- Material Controls: The Agency notes that materials may undergo significant chemical and/or physical changes in the manufacturing process, which could affect the integrity of the medical product. As such, manufacturers should implement appropriate material controls “[t]o ensure consistency of the incoming raw material and the final product.” In addition, manufacturers should understand and document the effects that material specification changes and material reuse have on the build process and final device.
- Post-Processing: FDA acknowledges that manufacturing steps conducted after the 3D printing process may impact the performance of the final device. It therefore recommends that additive manufacturers identify any potential detrimental effects and establish procedures to maintain device performance.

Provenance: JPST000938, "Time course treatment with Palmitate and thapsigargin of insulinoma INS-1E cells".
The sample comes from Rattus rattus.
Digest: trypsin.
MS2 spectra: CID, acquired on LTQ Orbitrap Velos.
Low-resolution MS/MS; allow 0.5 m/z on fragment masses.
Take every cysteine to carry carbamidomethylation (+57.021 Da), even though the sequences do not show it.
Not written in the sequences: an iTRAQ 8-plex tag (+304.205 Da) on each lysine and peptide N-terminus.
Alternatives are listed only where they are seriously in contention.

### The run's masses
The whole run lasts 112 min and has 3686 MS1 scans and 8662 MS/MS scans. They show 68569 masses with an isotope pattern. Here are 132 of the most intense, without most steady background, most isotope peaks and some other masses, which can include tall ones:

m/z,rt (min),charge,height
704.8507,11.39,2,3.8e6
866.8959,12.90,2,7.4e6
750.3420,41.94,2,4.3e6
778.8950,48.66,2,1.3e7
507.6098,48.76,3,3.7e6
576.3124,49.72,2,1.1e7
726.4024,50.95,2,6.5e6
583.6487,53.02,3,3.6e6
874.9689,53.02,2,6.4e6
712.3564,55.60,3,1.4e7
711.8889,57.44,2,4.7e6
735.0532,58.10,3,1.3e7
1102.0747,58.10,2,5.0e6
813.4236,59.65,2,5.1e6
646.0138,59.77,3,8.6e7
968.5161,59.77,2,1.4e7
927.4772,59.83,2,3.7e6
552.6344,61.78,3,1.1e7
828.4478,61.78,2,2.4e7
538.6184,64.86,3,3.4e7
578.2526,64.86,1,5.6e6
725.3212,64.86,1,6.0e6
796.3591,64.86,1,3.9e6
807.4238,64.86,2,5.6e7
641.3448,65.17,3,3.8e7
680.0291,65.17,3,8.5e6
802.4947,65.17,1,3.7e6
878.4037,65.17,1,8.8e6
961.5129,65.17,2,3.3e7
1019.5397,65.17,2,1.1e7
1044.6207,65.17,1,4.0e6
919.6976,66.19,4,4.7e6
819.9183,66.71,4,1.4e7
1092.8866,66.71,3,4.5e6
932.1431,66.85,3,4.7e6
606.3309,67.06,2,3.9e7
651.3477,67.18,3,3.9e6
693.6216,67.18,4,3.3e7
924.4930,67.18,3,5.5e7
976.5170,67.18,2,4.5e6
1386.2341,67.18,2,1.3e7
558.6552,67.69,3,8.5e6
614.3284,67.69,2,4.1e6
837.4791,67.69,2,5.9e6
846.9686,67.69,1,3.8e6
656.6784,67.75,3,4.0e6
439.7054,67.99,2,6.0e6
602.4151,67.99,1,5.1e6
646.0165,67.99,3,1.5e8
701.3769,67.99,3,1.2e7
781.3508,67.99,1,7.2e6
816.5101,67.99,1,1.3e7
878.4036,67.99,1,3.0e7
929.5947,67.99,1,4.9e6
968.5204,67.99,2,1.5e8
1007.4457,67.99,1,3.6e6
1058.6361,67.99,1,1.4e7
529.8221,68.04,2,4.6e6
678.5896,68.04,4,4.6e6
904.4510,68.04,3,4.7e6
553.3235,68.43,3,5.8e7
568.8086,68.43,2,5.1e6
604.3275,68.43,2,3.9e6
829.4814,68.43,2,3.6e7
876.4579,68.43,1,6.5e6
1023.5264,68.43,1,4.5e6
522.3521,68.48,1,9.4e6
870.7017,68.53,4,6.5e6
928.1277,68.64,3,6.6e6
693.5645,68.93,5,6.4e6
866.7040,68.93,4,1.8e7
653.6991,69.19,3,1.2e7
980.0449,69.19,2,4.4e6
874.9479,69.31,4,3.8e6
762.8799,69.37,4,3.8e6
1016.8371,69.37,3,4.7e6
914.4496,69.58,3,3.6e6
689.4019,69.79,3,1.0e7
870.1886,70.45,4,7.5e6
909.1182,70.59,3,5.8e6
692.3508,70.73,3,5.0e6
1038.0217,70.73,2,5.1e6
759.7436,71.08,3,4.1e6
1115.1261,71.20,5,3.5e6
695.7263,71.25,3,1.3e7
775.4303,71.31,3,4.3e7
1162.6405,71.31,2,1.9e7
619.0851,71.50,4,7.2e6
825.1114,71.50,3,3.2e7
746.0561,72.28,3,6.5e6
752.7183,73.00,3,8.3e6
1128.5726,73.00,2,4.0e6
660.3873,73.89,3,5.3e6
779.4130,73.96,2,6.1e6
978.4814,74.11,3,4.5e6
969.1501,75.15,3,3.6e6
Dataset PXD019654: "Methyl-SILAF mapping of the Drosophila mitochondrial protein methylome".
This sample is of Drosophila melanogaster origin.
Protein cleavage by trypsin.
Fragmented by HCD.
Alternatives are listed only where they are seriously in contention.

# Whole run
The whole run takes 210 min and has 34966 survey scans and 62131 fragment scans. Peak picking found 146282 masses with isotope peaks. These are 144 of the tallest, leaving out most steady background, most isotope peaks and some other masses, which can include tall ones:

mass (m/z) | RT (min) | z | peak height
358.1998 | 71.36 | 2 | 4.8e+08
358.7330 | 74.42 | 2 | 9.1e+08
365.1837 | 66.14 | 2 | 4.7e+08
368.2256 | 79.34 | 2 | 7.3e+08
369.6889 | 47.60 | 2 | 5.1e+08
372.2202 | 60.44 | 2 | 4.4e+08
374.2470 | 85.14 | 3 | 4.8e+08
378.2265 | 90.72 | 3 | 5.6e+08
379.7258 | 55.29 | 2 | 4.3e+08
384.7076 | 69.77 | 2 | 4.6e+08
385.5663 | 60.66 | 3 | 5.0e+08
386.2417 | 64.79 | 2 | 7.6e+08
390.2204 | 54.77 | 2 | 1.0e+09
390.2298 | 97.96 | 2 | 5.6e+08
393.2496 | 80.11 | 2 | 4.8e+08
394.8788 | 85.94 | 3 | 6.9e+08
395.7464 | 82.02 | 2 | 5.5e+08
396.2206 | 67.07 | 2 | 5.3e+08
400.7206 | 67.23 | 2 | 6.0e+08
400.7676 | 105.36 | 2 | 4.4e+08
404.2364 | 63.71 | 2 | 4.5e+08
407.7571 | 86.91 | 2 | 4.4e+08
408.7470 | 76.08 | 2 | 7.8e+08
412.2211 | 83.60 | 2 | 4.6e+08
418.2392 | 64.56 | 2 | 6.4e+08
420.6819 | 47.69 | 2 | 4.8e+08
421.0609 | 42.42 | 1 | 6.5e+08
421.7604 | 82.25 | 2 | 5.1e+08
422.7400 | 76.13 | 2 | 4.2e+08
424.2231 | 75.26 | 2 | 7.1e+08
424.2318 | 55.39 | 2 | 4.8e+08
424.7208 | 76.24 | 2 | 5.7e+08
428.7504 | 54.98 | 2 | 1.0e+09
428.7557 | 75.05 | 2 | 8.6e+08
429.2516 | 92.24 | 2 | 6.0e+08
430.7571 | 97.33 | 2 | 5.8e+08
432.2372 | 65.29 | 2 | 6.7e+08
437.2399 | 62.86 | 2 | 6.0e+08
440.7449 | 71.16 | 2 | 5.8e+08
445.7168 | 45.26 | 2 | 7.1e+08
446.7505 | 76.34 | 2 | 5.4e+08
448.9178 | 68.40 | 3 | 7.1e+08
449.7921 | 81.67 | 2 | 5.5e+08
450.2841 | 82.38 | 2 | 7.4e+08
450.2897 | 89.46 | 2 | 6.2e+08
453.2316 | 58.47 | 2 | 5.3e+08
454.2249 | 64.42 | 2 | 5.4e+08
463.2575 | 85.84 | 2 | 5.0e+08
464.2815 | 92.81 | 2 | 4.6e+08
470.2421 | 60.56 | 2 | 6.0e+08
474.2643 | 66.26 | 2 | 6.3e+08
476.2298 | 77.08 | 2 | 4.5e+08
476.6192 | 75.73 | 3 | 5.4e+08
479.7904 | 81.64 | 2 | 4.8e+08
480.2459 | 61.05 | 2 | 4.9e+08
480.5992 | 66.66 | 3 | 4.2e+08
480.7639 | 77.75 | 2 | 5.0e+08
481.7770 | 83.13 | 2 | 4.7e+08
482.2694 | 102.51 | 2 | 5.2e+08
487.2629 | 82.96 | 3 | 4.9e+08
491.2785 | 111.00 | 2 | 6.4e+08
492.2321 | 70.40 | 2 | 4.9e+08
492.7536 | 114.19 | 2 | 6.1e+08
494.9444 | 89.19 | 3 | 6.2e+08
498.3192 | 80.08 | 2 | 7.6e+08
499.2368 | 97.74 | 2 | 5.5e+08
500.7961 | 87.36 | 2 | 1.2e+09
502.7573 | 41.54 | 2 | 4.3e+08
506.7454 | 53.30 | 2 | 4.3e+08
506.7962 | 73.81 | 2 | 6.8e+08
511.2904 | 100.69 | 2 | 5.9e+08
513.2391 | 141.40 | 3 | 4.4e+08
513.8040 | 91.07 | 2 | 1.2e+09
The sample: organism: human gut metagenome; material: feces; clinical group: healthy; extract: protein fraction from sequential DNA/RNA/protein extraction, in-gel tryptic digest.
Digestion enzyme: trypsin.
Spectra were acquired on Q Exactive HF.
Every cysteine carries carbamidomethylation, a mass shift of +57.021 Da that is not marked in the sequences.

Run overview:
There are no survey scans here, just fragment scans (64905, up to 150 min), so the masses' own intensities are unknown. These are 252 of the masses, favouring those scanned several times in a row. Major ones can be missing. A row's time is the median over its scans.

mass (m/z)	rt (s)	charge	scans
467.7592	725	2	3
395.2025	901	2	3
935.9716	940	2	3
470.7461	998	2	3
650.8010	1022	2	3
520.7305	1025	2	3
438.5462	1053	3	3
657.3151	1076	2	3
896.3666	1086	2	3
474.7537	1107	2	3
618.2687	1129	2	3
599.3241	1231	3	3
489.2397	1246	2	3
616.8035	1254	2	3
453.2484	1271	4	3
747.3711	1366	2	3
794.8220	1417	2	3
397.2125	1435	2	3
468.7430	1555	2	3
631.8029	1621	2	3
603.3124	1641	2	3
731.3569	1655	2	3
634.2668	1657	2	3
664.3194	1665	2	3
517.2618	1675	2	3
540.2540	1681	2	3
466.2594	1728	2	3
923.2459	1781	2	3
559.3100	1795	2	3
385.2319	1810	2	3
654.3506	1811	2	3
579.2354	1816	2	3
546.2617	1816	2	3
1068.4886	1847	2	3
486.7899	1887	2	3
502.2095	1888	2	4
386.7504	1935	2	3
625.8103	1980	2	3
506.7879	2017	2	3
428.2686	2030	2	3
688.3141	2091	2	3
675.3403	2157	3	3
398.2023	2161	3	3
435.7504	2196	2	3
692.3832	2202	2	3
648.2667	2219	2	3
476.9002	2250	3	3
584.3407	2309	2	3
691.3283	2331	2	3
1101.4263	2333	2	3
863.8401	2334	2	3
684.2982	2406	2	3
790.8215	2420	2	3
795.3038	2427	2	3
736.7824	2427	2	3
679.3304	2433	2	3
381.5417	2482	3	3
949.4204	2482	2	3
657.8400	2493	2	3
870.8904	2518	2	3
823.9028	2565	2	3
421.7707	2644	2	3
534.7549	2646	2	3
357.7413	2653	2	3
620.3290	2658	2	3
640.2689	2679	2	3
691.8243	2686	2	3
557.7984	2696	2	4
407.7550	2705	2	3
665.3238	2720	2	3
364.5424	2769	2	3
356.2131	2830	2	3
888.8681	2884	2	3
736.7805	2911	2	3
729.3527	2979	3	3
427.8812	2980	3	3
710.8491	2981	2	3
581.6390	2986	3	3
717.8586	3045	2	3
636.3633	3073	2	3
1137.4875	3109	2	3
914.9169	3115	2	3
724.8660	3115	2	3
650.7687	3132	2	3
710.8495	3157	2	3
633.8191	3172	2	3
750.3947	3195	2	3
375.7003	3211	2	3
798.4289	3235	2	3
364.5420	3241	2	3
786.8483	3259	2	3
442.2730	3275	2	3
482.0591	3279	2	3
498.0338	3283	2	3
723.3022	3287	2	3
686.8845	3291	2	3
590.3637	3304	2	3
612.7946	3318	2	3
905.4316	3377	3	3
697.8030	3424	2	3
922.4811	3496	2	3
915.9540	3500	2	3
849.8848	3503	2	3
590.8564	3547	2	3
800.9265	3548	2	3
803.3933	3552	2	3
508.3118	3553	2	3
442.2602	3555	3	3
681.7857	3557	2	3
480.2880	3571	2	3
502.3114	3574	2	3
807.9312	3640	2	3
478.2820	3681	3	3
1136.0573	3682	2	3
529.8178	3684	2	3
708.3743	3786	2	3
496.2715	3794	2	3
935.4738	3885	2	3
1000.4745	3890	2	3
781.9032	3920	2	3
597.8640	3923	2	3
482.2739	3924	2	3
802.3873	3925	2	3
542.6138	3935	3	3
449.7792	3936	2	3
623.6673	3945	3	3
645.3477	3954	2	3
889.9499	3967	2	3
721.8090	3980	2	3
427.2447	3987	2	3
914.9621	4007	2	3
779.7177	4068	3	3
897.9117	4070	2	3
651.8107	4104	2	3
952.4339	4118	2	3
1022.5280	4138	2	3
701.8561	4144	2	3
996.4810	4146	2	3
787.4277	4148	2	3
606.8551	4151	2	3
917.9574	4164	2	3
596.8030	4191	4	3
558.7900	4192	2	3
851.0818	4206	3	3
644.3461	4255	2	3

- Revalidation: FDA advises that “[c]hanges to the device, manufacturing process, or process deviations should be identified and analyzed for the potential risks they introduce.” Such changes or deviations may require the additive manufacturer to revalidate the manufacturing process. Examples of revalidation triggers include: software changes (e.g., changing or updating build preparation software); material changes (e.g., supplier, incoming material specification, reused powder, new formulation) or material handling; changes to the spacing or orientation of devices or components in the build volume; changes to the software workflow; and physically moving the printing machine.
The FDA emphasized that “[n]ot all considerations described will be applicable to every device, given the variety of [additive manufacturing] technologies, materials, and devices made with additive manufacturing.”
Will Other Agencies Follow Suit?